by Bryan Golden
Imagination is more important than knowledge. Imagination looks to the future. Knowledge is a result of the past. You know what you experienced. You imagine what you want to happen next.
Young children have very few experiences, so their minds are filled primarily with imagination. Since they have little past, children fantasize about the future. They have not yet learned many limitations, so their imagination knows no boundaries.
In their minds, children can become anyone and do anything. As they grow they are taught what supposedly is and is not possible. They learn about reality and thinking realistically. This is a shame because it extinguishes the mental flame they are all born with.
So as you mature, you develop self-imposed restrictions based on your knowledge of the past. However, you would be much better served maintaining your boundless imagination. The reason is simple: all accomplishment is preceded by imagination.
Anyone who succeeded first imagined success. Regardless of how you define success, no one can achieve it without being able to imagine it. Imagination is not just something for kids, it’s just as important, if not more so, for adults.
Imagination takes you to a destination that does not yet exist outside your mind. But your mind has to visualize it, and you have to believe it’s possible, before you can accomplish it. Yet it is at the imagination stage that people receive the most criticism from others and are most prone to becoming discouraged.
The list of accomplishments that would never happen without imagination is virtually endless. Modern medicine, automobiles, airplanes, electricity, radio, TV, computers, the internet, space travel, and telephones would never have become reality if the inventors of the world did not first imagine them as possible.
How active is your imagination? Do you think about how much is possible? Or do you restrict yourself by what you believe is impossible? If your imagination is smothered, the good news is that you have the power to rekindle it.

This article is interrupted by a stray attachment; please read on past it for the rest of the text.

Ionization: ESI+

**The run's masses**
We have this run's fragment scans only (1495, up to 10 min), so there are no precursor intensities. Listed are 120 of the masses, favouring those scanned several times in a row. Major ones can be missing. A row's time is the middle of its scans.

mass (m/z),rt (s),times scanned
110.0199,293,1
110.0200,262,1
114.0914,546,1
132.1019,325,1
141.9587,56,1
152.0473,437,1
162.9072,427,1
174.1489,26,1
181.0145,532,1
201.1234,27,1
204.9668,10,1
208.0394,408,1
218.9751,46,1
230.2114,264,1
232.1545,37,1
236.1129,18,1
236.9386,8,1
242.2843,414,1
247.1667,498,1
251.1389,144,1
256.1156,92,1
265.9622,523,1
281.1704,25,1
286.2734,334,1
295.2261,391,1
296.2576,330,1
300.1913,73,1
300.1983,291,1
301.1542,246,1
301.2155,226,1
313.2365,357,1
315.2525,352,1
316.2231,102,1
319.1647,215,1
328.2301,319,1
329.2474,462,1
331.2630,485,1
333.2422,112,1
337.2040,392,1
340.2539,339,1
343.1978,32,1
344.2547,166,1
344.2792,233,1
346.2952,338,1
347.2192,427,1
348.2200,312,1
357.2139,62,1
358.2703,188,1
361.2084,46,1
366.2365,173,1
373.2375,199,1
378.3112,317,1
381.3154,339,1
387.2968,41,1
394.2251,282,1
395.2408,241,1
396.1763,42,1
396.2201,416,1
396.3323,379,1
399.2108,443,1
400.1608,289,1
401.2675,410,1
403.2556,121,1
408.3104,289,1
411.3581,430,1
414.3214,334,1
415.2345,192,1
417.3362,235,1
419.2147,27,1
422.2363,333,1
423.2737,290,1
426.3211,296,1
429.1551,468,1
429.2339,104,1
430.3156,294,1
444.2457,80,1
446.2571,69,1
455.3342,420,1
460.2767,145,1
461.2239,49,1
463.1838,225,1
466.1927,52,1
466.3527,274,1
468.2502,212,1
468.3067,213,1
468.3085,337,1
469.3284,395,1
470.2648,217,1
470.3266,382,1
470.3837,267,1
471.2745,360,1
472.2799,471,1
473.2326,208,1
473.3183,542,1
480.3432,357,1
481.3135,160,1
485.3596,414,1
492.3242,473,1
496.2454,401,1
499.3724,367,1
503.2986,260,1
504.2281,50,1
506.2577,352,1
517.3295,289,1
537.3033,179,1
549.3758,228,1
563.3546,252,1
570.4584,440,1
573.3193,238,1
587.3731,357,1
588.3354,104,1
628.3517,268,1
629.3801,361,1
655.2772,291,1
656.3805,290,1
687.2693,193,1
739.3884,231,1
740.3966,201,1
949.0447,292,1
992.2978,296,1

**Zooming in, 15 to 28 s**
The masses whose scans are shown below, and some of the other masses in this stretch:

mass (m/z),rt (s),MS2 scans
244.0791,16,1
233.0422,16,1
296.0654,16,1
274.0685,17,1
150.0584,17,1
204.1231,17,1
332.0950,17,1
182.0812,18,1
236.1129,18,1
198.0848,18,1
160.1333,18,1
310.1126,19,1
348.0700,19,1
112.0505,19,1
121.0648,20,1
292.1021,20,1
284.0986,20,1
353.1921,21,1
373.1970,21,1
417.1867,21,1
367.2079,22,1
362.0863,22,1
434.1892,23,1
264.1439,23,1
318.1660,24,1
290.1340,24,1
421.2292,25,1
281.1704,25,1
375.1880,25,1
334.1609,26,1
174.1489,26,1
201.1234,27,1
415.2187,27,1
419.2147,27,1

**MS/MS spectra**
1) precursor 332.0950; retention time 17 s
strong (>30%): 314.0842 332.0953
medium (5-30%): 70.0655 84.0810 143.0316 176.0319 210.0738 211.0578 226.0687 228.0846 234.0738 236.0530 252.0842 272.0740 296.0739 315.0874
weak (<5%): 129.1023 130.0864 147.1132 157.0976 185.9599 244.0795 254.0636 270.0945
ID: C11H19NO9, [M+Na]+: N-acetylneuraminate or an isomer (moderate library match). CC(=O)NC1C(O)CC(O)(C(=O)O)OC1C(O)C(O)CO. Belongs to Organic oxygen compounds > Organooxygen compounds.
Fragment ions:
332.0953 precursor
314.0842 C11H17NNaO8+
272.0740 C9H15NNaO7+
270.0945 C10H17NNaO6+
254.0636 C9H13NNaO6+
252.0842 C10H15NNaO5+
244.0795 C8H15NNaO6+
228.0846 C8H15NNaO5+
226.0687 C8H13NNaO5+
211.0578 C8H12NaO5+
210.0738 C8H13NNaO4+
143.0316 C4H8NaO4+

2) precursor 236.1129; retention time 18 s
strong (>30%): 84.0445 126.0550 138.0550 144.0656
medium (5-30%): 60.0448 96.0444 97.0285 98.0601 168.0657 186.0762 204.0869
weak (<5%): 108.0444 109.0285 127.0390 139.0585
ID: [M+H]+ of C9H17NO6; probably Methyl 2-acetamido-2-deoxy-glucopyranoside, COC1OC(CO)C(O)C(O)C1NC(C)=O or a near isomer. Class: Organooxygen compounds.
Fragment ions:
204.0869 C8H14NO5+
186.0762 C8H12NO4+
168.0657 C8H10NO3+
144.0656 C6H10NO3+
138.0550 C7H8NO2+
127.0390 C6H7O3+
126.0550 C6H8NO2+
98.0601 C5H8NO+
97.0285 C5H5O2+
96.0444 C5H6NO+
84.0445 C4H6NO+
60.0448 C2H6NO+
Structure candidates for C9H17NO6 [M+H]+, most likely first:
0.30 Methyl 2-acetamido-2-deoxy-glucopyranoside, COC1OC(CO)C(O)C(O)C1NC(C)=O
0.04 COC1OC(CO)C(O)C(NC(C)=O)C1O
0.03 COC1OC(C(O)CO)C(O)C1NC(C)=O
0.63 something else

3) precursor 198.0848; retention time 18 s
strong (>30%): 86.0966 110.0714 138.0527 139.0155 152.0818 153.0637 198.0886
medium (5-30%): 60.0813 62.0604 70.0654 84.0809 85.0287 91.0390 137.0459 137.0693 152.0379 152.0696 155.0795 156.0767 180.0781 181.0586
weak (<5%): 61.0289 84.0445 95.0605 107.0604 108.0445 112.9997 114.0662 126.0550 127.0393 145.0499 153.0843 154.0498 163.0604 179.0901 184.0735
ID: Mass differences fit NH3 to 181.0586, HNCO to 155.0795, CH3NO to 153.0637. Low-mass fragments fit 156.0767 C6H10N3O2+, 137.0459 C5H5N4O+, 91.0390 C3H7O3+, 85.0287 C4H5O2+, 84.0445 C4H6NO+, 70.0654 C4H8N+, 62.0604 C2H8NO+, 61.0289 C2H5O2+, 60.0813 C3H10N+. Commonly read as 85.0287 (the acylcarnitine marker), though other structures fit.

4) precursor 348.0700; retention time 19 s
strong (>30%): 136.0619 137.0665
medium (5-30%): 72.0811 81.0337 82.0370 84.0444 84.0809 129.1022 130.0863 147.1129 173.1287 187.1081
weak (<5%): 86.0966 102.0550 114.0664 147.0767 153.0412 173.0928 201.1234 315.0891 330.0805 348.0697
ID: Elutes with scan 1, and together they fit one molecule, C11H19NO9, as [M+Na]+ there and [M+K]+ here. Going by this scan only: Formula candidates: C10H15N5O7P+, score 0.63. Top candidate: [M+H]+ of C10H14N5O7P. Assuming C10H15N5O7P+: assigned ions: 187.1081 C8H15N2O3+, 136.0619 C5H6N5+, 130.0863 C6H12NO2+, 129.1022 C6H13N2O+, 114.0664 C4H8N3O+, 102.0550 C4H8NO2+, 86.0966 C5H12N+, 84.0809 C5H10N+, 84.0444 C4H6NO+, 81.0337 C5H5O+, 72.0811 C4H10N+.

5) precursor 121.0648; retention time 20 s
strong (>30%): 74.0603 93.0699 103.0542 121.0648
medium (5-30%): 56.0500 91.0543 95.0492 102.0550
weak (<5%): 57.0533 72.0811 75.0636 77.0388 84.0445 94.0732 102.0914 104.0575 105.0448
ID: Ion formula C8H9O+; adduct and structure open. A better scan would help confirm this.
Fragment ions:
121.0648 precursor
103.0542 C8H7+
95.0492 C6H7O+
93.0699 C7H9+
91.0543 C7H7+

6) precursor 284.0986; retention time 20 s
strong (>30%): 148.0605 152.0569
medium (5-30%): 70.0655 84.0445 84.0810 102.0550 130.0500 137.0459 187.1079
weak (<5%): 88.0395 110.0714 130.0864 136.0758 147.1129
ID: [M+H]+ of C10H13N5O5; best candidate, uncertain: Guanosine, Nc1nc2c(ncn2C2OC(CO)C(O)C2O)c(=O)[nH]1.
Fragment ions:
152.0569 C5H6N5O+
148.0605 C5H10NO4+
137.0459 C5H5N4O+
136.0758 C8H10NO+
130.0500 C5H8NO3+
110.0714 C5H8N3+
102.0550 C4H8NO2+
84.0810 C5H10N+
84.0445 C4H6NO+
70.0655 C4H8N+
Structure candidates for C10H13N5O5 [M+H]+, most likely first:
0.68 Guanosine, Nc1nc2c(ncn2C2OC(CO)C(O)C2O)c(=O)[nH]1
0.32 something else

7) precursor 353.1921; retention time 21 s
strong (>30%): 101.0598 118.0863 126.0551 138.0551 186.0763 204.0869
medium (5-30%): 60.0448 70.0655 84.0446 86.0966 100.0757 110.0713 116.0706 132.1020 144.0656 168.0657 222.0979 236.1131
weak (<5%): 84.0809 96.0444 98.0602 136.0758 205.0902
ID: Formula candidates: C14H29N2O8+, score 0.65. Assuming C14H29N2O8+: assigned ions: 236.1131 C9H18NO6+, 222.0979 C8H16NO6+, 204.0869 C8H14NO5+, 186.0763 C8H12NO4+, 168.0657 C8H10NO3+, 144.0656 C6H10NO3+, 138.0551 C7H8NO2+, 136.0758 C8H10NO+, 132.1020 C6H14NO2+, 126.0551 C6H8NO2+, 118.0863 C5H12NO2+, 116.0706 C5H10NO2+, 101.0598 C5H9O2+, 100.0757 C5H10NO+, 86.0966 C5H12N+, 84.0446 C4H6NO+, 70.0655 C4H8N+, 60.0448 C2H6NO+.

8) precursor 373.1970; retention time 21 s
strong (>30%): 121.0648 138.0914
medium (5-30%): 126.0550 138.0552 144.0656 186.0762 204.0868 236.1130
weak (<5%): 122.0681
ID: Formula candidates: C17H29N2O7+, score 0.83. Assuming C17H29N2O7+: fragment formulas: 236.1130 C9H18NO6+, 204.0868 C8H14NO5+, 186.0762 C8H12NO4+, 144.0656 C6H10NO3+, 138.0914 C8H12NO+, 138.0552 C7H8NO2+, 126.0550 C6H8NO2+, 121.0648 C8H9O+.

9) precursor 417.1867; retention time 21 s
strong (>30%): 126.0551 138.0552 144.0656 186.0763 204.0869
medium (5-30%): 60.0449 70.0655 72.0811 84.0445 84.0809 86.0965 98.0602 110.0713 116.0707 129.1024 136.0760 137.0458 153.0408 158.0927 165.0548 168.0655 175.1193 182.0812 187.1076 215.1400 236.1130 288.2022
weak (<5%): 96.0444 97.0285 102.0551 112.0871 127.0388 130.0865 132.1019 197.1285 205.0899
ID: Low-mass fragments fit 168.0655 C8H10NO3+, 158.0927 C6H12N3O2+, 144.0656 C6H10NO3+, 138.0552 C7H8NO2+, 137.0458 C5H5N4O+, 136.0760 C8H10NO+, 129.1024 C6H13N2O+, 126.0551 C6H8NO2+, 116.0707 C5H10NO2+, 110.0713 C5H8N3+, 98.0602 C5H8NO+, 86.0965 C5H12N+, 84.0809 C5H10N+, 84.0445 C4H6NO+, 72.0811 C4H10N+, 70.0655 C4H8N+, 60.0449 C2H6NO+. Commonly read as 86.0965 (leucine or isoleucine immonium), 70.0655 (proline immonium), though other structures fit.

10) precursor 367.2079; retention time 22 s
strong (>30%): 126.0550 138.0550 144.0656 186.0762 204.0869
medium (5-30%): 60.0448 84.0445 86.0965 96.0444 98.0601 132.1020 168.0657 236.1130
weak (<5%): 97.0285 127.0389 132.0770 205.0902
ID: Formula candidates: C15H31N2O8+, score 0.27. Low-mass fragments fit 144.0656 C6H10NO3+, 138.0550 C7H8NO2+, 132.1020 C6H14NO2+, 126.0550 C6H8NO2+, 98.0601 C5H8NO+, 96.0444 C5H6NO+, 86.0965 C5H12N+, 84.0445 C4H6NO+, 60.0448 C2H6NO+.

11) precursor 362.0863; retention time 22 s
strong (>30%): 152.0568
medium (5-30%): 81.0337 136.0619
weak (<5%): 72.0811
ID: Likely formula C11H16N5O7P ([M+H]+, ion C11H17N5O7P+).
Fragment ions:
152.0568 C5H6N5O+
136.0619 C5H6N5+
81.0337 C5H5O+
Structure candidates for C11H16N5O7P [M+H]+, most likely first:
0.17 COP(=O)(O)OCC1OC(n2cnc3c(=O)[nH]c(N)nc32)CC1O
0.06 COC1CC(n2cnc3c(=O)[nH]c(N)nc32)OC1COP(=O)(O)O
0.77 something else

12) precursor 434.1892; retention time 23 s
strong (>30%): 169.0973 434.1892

A good first step is to stop listening to what other people feel is possible, practical, or realistic. Take a few minutes each day to imagine what you would like to be doing. Visualize your life being any way you want it.
Imagining what you want puts your brain to work trying to figure out a way to make it happen. Once an idea is put into your mind, it will spend 24 hours a day trying to bring the thoughts to reality.
Just look at people who constantly imagine negative situations. Invariably these people experience exactly what they are imagining. It’s easy to identify them. They advertise their imagination with statements such as “bad things always happen to me,” “I never have any good luck,” “I can’t seem to make things work,” “I can’t do it,” “It’s not possible,” or “I’m just not that successful.”
Make sure you are not imagining outcomes you really don’t want. If you are, immediately replace them with thoughts of what you actually do want. You have to be vigilant. It so easy to start imagining the wrong things.
Your imagination is the first step to creating the future you want. It’s the mental blueprint your brain uses in directing your thoughts and actions. Since it’s rare to accomplish more than you imagined, allow your imagination to soar to any destination you desire. The greater your imagination, the greater your results.
Turn your imagination loose. Go for whatever it is you want. Whatever you can conceive and believe, you can achieve.
NOW AVAILABLE: “Dare to Live Without Limits,” the book. Visit www.BryanGolden.com or your bookstore. Bryan is a management consultant, motivational speaker, author, and adjunct professor. E-mail Bryan at firstname.lastname@example.org or write him c/o this paper. 2006 Bryan Golden